Granite, sandstone, schist, river rock, cactus… textures of the canyon

I always notice texture in nature, and there was plenty of it to notice. I took pictures of every interesting rock and plant I saw because they all just had the flavor of the canyon that I wanted to remember.  We were charmed by a little mule deer who kept showing up around camp too.  We stopped at the canteen again and sat around talking and making sure we didn’t get dehydrated.  The canteen and the other buildings of Phantom Ranch were designed by Mary Jane Elizabeth Colter (click here to read more) and are nestled around BA Creek.  In its heyday, Phantom Ranch had fruit trees, a swimming pool and other up-scale features for its more important guests. This tree is one of the few remaining fruit trees. Can you guess what it is?

Starts with a P

Later in the day we went down to the Colorado, to the Boat Beach and got wet – some more than others. It was very cold as well, but refreshing. We visited the Silver Bridge, which we would travel out on the next day.

Brother Robert and I – he got wet, me not so much.

The wind was picking up around dinnertime and some of our tents were actually being blown around. Storms were forecast and temperatures were supposed to go way down. Surprisingly, the bad weather skirted around us and what we got was some gorgeous views of the moon and clouds instead. We all went to sleep early so we could break camp at 4 am and get started on the ten mile hike out to the rim.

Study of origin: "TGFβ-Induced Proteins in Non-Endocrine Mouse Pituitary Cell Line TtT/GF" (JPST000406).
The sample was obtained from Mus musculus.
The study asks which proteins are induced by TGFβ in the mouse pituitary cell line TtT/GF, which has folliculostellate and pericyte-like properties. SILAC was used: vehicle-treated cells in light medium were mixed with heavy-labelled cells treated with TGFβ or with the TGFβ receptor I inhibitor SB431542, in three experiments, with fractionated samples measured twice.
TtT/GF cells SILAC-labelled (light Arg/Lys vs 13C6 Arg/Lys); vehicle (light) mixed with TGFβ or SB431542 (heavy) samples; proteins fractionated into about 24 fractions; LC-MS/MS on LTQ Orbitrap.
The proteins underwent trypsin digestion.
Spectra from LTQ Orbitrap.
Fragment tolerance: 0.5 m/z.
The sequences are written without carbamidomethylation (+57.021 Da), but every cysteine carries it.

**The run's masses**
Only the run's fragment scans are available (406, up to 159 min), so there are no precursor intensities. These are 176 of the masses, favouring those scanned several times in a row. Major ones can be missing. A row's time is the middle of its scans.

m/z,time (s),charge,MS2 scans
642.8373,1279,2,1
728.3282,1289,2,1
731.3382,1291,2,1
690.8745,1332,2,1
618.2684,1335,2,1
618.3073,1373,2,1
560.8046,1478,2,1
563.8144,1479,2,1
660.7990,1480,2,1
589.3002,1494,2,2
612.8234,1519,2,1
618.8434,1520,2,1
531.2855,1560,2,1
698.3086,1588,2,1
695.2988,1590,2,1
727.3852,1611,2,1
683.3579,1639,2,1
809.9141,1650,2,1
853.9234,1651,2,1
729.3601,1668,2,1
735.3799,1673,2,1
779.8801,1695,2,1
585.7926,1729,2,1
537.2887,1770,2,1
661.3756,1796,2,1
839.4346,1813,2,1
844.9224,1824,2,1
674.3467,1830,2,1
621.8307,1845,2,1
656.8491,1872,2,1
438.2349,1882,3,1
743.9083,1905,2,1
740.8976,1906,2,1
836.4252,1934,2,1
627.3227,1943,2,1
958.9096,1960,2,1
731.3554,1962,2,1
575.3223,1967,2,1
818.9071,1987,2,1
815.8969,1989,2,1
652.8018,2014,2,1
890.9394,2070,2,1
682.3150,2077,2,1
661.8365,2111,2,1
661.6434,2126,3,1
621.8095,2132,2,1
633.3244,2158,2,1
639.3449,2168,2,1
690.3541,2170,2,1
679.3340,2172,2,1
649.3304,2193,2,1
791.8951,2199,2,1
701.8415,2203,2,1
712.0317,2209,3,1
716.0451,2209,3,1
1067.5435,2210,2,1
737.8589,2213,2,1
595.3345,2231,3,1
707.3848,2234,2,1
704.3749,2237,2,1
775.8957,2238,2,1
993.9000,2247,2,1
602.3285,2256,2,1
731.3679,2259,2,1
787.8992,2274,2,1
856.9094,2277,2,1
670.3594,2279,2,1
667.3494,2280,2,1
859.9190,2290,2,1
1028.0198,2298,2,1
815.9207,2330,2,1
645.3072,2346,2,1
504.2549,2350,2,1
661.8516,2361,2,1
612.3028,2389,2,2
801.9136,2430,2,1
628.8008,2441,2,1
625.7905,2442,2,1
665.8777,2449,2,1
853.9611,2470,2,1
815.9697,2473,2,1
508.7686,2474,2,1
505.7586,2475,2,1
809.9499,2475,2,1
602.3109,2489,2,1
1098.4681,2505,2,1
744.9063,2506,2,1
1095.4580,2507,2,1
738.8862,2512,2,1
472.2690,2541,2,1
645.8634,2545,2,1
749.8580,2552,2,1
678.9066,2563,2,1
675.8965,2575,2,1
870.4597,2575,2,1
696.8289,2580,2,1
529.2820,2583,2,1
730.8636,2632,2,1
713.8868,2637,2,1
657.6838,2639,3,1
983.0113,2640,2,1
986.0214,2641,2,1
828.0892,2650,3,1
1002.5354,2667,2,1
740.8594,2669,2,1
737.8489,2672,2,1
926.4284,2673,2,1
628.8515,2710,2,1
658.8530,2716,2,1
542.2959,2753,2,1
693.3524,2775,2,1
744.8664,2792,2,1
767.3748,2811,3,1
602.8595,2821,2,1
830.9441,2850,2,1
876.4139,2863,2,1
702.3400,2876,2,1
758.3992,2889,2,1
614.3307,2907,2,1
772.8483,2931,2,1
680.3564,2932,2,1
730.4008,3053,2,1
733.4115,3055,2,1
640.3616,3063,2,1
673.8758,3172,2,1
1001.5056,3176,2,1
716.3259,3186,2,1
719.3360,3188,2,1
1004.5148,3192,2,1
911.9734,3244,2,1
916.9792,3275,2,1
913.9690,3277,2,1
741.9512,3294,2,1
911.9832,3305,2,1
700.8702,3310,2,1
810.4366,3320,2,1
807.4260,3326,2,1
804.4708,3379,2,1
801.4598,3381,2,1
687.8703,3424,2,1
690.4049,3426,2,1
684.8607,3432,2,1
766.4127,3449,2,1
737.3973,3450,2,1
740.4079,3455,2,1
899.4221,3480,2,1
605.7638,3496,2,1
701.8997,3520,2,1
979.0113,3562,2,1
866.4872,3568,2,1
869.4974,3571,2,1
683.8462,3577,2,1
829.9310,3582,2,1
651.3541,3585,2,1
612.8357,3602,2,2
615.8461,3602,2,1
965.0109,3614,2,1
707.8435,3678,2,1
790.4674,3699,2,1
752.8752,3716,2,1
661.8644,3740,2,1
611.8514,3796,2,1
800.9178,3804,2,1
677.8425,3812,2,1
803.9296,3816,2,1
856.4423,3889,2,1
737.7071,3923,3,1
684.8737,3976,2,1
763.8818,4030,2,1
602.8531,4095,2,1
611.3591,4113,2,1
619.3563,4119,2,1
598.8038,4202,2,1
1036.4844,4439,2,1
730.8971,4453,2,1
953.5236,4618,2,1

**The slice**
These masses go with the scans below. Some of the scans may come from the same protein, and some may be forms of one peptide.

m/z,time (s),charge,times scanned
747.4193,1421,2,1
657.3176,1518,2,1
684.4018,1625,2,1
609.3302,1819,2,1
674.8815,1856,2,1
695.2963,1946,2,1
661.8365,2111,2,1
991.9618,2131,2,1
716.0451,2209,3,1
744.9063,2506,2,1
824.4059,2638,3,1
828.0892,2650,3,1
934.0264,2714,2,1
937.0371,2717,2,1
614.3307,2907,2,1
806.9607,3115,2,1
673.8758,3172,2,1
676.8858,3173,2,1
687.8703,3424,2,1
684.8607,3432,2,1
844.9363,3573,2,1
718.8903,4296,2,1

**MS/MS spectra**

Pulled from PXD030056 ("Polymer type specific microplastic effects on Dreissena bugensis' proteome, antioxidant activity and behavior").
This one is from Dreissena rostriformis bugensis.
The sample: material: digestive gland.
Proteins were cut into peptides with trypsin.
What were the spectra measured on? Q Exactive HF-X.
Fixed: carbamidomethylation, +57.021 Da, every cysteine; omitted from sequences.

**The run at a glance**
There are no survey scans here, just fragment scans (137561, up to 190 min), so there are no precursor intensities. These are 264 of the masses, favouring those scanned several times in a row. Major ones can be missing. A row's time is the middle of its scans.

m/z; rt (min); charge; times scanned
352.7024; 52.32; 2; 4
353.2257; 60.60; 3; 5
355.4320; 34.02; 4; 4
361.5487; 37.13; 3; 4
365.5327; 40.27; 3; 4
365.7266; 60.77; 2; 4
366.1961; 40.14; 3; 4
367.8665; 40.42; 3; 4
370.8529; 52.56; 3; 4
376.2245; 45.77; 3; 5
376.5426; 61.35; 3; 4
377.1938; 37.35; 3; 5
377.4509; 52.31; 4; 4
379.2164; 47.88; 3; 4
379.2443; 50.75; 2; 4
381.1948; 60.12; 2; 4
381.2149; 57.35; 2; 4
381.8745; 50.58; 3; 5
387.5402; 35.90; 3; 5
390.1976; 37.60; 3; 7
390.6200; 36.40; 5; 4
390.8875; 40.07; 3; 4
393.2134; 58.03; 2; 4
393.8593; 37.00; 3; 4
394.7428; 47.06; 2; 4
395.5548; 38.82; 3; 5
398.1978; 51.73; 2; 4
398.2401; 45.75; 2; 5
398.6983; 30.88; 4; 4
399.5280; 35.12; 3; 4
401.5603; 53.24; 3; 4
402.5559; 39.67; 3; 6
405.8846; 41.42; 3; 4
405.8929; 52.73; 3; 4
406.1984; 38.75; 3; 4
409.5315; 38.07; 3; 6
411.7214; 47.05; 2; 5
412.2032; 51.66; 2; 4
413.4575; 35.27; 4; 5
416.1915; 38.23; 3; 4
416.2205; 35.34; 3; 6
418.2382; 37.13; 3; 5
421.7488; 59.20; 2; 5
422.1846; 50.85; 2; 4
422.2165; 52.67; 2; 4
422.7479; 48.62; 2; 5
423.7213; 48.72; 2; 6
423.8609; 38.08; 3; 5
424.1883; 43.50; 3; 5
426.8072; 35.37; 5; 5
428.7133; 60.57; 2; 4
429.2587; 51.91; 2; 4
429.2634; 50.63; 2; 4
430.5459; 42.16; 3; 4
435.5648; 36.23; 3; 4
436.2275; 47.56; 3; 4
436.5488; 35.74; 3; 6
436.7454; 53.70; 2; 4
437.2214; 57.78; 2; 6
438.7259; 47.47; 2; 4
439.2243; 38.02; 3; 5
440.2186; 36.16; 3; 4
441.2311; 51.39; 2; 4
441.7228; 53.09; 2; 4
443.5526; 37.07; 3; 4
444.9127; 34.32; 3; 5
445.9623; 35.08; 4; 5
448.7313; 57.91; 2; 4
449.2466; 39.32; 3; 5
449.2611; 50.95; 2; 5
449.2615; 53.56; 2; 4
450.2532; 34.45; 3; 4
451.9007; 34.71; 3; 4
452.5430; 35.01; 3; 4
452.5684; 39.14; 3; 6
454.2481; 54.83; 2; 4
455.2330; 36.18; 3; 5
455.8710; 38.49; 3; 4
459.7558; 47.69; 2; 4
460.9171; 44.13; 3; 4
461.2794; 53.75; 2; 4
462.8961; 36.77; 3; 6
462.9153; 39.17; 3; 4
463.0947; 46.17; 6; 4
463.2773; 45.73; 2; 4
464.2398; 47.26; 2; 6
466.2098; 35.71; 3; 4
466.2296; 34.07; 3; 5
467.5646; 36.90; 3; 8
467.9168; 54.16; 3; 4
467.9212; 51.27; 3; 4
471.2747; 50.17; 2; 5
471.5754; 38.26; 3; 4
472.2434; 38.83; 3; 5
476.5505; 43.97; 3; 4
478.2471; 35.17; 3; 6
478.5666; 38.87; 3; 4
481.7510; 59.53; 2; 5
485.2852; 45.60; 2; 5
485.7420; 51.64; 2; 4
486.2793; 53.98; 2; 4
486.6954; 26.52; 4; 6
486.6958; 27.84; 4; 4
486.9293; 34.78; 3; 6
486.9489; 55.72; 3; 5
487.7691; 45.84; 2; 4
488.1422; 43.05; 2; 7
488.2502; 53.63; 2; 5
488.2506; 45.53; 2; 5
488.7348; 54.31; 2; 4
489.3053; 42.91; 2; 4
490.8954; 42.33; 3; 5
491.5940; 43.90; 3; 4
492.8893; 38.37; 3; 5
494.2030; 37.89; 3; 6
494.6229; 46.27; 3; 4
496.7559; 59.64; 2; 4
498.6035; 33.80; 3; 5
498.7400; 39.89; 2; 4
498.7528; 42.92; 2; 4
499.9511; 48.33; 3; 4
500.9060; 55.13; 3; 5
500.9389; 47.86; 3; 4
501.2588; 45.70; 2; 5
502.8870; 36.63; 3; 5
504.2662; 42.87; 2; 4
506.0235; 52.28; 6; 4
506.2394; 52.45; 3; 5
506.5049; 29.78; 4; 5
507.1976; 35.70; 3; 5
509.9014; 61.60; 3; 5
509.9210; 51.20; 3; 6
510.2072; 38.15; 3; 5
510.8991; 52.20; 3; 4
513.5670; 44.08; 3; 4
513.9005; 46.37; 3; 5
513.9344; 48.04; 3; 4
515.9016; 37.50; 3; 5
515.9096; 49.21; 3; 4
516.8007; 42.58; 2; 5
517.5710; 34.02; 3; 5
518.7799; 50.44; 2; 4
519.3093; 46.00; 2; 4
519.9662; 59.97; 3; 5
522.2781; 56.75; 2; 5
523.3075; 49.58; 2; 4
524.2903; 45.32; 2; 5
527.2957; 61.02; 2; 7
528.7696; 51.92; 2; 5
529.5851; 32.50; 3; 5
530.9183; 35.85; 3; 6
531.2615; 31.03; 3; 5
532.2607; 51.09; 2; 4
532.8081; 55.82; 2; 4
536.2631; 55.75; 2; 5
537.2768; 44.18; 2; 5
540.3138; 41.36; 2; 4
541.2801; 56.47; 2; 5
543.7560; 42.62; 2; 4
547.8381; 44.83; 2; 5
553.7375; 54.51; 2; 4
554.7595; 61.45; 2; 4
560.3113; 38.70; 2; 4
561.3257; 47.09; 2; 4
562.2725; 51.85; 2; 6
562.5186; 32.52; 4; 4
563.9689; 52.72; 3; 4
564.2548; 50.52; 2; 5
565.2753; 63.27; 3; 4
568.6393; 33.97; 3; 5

Moonlight in the canyon

I wasn’t exactly looking forward to it.

To be continued…

The Grand Canyon – Seeing for Myself

I’m back alive. It’s exhilarating to have met the challenge, to be one of the less than one percent of the 6 million visitors to the canyon who actually get below the rim.

The first thing I have to say is that distances are deceiving. We so often view the canyon in a two dimensional picture, and it is beautiful even then. But it is not a two dimensional place at all. Distances are far greater than they appear. Depths are deeper. Heights are higher. So many things are hidden behind a bend, or a cliff. A single element of the canyon, visible from the rim, may still be visible four or five miles closer and it will look slightly different from every vantage point along the way.

I want to share these views and vistas because they are the legendary beauty of the canyon. They did much to make the hike worthwhile and were a constant source of wonder and inspiration.